Saudi-Iranian tensions and the prospects for mediation
DUBAI - Saudi-Iranian relations have always been complicated, considering the countries’ contending world views and regional interests, but peaceful co-existence seems more difficult than ever.
Iran boasts more regional importance than it has ever had and is positioned to increase that influence further with a nuclear accord that removes crippling economic sanctions that will free as much as $150 billion in frozen assets and reopen Iranian markets to the global economy.
Alternatively, Saudi Arabia has found it difficult to reverse growing Iranian influence (especially in Lebanon and Iraq) and is now engaged in what many see as testing proxy war with Iran in Yemen.
On top of this, Saudi Arabia is bearing the consequences of the prolonged Syrian civil war where the Iran-allied Assad regime is being resurrected by Russian hard power as the Islamic State (ISIS) comes to the fore as a new strategic threat.
More broadly, Iran has become patron-in-chief of political Shia Islam — charged by Arab Gulf states of meddling in the internal affairs of Bahrain, Yemen and even Saudi Arabia itself, where it is seen to be constructing a fifth column. Iran spearheads a regional alliance with Syria, Iraq and a host of non-state actors across the region — notably in Lebanon with Hezbollah, in the Palestinian territories with Hamas and in Yemen with the Houthis — that continues to grow in strength, numbers and reach.
To buttress its deepening political influence, Iran has developed a robust missile programme as the centrepiece of its asymmetric warfare strategy and is able to attack civilian and critical infrastructure targets deep into the Arab Gulf without warning and within minutes. Iran can potentially blockade the Strait of Hormuz and its status as a threshold nuclear weapons state adds to the security conundrum for the Gulf.
Despite these dynamics, the United States has failed under President Barack Obama’s administration to address Gulf Arab concerns about Iran. Rather than developing an effective push-back to Iranian advances, the United States discounted Gulf Arab threat perceptions and effectively recognised Iranian regional gains over the last decade as legitimate.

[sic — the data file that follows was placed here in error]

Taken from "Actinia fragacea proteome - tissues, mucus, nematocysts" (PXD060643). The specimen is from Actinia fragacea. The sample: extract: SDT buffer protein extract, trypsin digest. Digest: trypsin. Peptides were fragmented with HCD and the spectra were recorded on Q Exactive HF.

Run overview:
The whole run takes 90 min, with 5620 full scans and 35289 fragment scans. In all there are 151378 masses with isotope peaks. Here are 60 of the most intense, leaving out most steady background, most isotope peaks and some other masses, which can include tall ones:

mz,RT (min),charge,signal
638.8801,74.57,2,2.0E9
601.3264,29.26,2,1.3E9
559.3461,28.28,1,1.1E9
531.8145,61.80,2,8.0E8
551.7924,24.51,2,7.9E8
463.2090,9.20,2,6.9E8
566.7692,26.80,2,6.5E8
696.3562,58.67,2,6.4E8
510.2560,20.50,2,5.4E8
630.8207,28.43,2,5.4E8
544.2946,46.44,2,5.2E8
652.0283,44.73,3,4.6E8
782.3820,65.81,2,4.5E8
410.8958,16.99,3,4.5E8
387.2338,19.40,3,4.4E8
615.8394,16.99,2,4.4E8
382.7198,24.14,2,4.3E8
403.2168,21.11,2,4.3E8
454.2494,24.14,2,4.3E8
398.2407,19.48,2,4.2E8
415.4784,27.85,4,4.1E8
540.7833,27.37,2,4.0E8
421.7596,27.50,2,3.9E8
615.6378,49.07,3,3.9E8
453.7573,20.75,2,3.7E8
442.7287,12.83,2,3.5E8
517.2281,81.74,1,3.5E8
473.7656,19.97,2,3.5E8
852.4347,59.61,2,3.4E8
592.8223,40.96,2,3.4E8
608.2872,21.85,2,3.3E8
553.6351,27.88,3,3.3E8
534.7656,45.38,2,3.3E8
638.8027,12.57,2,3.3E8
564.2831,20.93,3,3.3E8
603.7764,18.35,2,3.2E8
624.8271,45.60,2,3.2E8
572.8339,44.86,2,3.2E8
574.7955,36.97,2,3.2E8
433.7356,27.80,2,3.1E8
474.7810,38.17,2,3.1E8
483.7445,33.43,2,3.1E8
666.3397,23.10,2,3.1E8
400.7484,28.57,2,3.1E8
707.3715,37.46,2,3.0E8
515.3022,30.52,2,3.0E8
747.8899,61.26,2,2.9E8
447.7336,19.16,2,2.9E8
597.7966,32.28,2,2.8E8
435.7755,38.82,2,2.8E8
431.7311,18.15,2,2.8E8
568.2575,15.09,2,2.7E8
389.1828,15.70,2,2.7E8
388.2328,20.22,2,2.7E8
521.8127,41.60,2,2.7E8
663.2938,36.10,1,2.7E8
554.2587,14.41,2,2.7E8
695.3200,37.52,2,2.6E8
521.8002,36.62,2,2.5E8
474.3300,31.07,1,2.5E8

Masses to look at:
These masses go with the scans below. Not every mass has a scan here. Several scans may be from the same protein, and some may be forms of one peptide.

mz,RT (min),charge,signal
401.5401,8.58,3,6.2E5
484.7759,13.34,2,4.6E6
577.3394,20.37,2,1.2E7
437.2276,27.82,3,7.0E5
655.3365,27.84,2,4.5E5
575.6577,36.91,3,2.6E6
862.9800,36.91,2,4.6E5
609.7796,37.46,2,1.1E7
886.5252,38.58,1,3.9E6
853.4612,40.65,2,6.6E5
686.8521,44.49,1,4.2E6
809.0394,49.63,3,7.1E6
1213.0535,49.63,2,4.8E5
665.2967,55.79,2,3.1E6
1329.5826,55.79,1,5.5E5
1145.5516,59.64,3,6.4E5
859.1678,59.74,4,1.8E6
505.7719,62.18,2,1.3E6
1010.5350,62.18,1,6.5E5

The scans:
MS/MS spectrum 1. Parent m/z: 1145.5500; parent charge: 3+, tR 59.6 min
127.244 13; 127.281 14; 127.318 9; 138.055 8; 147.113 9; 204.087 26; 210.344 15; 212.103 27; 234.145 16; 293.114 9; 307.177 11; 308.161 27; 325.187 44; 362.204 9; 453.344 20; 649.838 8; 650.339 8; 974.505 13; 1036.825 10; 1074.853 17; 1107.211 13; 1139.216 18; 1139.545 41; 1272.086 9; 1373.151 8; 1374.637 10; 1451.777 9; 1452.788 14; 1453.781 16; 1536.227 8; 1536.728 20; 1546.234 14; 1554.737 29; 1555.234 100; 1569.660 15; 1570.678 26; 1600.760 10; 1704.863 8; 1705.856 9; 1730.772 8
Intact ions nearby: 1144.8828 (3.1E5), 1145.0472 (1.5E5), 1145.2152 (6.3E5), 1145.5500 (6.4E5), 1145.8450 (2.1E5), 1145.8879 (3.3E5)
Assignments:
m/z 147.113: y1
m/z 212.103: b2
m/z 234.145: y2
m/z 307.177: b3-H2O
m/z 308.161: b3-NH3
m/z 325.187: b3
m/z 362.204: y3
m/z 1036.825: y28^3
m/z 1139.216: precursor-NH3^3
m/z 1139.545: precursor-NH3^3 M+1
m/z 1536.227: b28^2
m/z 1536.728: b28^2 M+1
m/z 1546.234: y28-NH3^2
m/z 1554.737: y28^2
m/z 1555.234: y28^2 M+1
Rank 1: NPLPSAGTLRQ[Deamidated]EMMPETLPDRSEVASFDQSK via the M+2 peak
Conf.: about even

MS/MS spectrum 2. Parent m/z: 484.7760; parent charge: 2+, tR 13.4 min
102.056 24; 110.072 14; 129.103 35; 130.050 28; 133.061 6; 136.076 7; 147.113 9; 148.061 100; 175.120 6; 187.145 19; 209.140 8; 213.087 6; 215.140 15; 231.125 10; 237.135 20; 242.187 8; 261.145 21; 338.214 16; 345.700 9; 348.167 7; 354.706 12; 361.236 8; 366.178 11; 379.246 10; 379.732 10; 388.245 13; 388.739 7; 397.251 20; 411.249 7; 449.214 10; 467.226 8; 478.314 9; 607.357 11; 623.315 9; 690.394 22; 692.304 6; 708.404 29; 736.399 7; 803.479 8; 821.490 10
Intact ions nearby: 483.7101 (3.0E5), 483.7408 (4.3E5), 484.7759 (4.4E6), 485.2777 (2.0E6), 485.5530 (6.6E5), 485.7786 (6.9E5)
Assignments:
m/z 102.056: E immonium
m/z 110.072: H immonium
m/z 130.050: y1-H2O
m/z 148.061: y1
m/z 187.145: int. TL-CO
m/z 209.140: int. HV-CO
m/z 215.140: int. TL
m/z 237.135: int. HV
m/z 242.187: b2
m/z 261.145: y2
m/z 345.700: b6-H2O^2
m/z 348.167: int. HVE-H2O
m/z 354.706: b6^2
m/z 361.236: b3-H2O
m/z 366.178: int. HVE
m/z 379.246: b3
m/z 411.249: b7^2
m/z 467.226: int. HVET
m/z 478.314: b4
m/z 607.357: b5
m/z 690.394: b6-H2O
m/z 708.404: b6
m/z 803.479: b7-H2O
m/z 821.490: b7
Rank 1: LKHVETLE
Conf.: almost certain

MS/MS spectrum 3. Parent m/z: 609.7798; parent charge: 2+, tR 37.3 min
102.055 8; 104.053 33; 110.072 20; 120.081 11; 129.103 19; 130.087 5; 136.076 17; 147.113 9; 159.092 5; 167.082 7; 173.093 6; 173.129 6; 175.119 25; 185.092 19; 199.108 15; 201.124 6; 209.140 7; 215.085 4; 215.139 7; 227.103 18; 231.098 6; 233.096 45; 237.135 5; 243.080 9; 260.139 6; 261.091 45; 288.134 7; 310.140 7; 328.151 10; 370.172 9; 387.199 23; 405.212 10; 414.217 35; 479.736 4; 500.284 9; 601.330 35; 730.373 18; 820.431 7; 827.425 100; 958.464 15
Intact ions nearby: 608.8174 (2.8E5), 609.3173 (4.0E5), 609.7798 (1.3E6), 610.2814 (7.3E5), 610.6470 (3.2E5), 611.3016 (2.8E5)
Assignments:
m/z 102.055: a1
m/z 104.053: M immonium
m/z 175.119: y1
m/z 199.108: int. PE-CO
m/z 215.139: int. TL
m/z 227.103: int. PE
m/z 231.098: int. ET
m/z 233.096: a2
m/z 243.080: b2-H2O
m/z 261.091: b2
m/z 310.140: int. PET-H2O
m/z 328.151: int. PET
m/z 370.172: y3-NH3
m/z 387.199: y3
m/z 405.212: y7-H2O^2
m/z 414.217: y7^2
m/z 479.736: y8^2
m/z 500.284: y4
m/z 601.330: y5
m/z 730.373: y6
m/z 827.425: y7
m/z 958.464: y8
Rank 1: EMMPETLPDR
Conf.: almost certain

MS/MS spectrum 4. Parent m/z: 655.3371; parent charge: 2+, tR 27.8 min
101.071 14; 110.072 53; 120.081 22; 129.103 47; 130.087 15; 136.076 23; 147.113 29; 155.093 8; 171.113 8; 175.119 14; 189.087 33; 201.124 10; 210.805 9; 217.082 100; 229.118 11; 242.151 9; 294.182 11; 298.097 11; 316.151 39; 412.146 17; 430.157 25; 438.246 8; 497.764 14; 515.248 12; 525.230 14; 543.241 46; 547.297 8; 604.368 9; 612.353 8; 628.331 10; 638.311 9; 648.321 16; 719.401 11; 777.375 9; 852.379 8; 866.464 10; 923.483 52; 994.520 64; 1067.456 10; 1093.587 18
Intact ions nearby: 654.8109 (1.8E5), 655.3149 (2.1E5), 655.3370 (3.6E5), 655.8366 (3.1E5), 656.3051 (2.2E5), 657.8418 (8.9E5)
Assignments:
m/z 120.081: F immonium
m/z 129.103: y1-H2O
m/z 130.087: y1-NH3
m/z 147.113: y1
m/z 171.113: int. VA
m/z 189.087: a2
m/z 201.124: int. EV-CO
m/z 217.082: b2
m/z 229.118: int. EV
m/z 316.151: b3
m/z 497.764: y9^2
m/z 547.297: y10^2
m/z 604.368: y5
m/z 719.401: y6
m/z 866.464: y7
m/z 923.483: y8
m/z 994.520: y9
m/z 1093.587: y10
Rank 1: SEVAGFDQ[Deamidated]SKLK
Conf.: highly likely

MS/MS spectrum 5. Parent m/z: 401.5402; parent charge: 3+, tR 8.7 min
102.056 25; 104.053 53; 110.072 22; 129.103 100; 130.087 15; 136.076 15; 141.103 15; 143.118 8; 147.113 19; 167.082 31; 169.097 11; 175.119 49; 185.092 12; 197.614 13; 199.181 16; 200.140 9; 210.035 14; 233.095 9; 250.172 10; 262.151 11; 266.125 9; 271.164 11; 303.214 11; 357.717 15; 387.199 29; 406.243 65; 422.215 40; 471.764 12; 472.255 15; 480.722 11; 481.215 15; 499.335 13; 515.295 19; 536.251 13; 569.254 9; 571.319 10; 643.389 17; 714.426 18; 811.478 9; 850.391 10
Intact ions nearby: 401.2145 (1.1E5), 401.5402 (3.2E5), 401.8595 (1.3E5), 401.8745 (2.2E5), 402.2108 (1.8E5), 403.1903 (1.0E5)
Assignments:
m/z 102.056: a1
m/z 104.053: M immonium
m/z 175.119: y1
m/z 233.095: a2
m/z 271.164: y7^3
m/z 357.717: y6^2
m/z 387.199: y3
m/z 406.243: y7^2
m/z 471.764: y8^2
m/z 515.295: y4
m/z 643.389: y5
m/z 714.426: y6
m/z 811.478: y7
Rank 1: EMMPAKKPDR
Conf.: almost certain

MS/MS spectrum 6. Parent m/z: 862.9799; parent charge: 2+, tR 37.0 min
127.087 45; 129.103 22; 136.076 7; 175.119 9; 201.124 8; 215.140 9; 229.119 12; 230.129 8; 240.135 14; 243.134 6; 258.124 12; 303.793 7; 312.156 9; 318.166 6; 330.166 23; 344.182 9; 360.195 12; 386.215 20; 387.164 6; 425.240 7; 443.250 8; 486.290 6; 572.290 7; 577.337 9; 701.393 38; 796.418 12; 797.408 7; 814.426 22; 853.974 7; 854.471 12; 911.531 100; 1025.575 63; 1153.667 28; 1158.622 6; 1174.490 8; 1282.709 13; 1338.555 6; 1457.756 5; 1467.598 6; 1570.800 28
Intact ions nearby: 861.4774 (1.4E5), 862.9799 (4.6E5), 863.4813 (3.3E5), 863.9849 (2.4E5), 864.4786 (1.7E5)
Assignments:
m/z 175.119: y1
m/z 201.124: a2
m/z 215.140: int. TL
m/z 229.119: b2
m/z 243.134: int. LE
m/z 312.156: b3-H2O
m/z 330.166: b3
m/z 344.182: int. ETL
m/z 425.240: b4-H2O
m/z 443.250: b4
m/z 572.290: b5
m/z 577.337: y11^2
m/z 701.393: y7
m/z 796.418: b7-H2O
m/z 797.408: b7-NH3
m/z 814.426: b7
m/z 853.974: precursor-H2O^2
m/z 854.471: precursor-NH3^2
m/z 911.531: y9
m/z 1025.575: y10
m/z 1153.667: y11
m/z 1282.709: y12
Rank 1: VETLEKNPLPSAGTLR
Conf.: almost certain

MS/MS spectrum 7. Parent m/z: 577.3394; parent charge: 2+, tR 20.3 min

As such, while perceptions of US disengagement from the Arab Gulf may be exaggerated, the White House has failed to show the leadership its regional allies expect from a security guarantor.
Iranian gains around the region almost always represent losses for Saudi Arabia in what is, like it or not, a zero-sum game between two regional rivals.
The Saudis have decided they are having no more. Saudi-Iranian tensions draw international attention, which is useful to Saudi strategy — it helps Riyadh, which worries that Iran will become more adventurous in generating instability in and around the kingdom, to, at least in part, gain leverage. This is a dynamic that any mediation efforts to de-escalate Saudi-Iranian tensions, including those by Pakistan and China, will need to acknowledge.
Saudi leaders may well be more open to co-existence with Iran than the Iranians are to Saudi Arabia — even as Iran becomes more open to co-existence with the Americans. However, an unchecked Iran means an insecure Gulf and what the Saudis are on the lookout for are international partnerships that can reinforce regional security because, while the current US administration may be listening, it is not acting. Separately, the wait in Riyadh for a US president more hawkish on Iran has begun. While Pakistan, whose prime minister and, more importantly, army chief followed up visits from the Saudi foreign and defence minister with visits to Riyadh and then Tehran, and China, whose president recently travelled to Riyadh, Cairo and Tehran, will apply their strong influence with the Saudi and Iranian leaderships to moderate regional tensions, both are unlikely to achieve major breakthroughs.
Saudi-Iranian tensions may not have a solution soon but the flow of oxygen feeding them can be reduced. If Islamabad and Beijing seriously want to support mediation efforts then it is Moscow and Muscat they need to connect with, whose roles in ending the Syrian and Yemeni civil wars, respectively, are decisive. Establishing peace processes in Syria and Yemen, however fragile, that deliver an acceptable endgame for the Arab Gulf is crucial for containing a Saudi-Iranian cold war where the stakes have been raised dangerously high.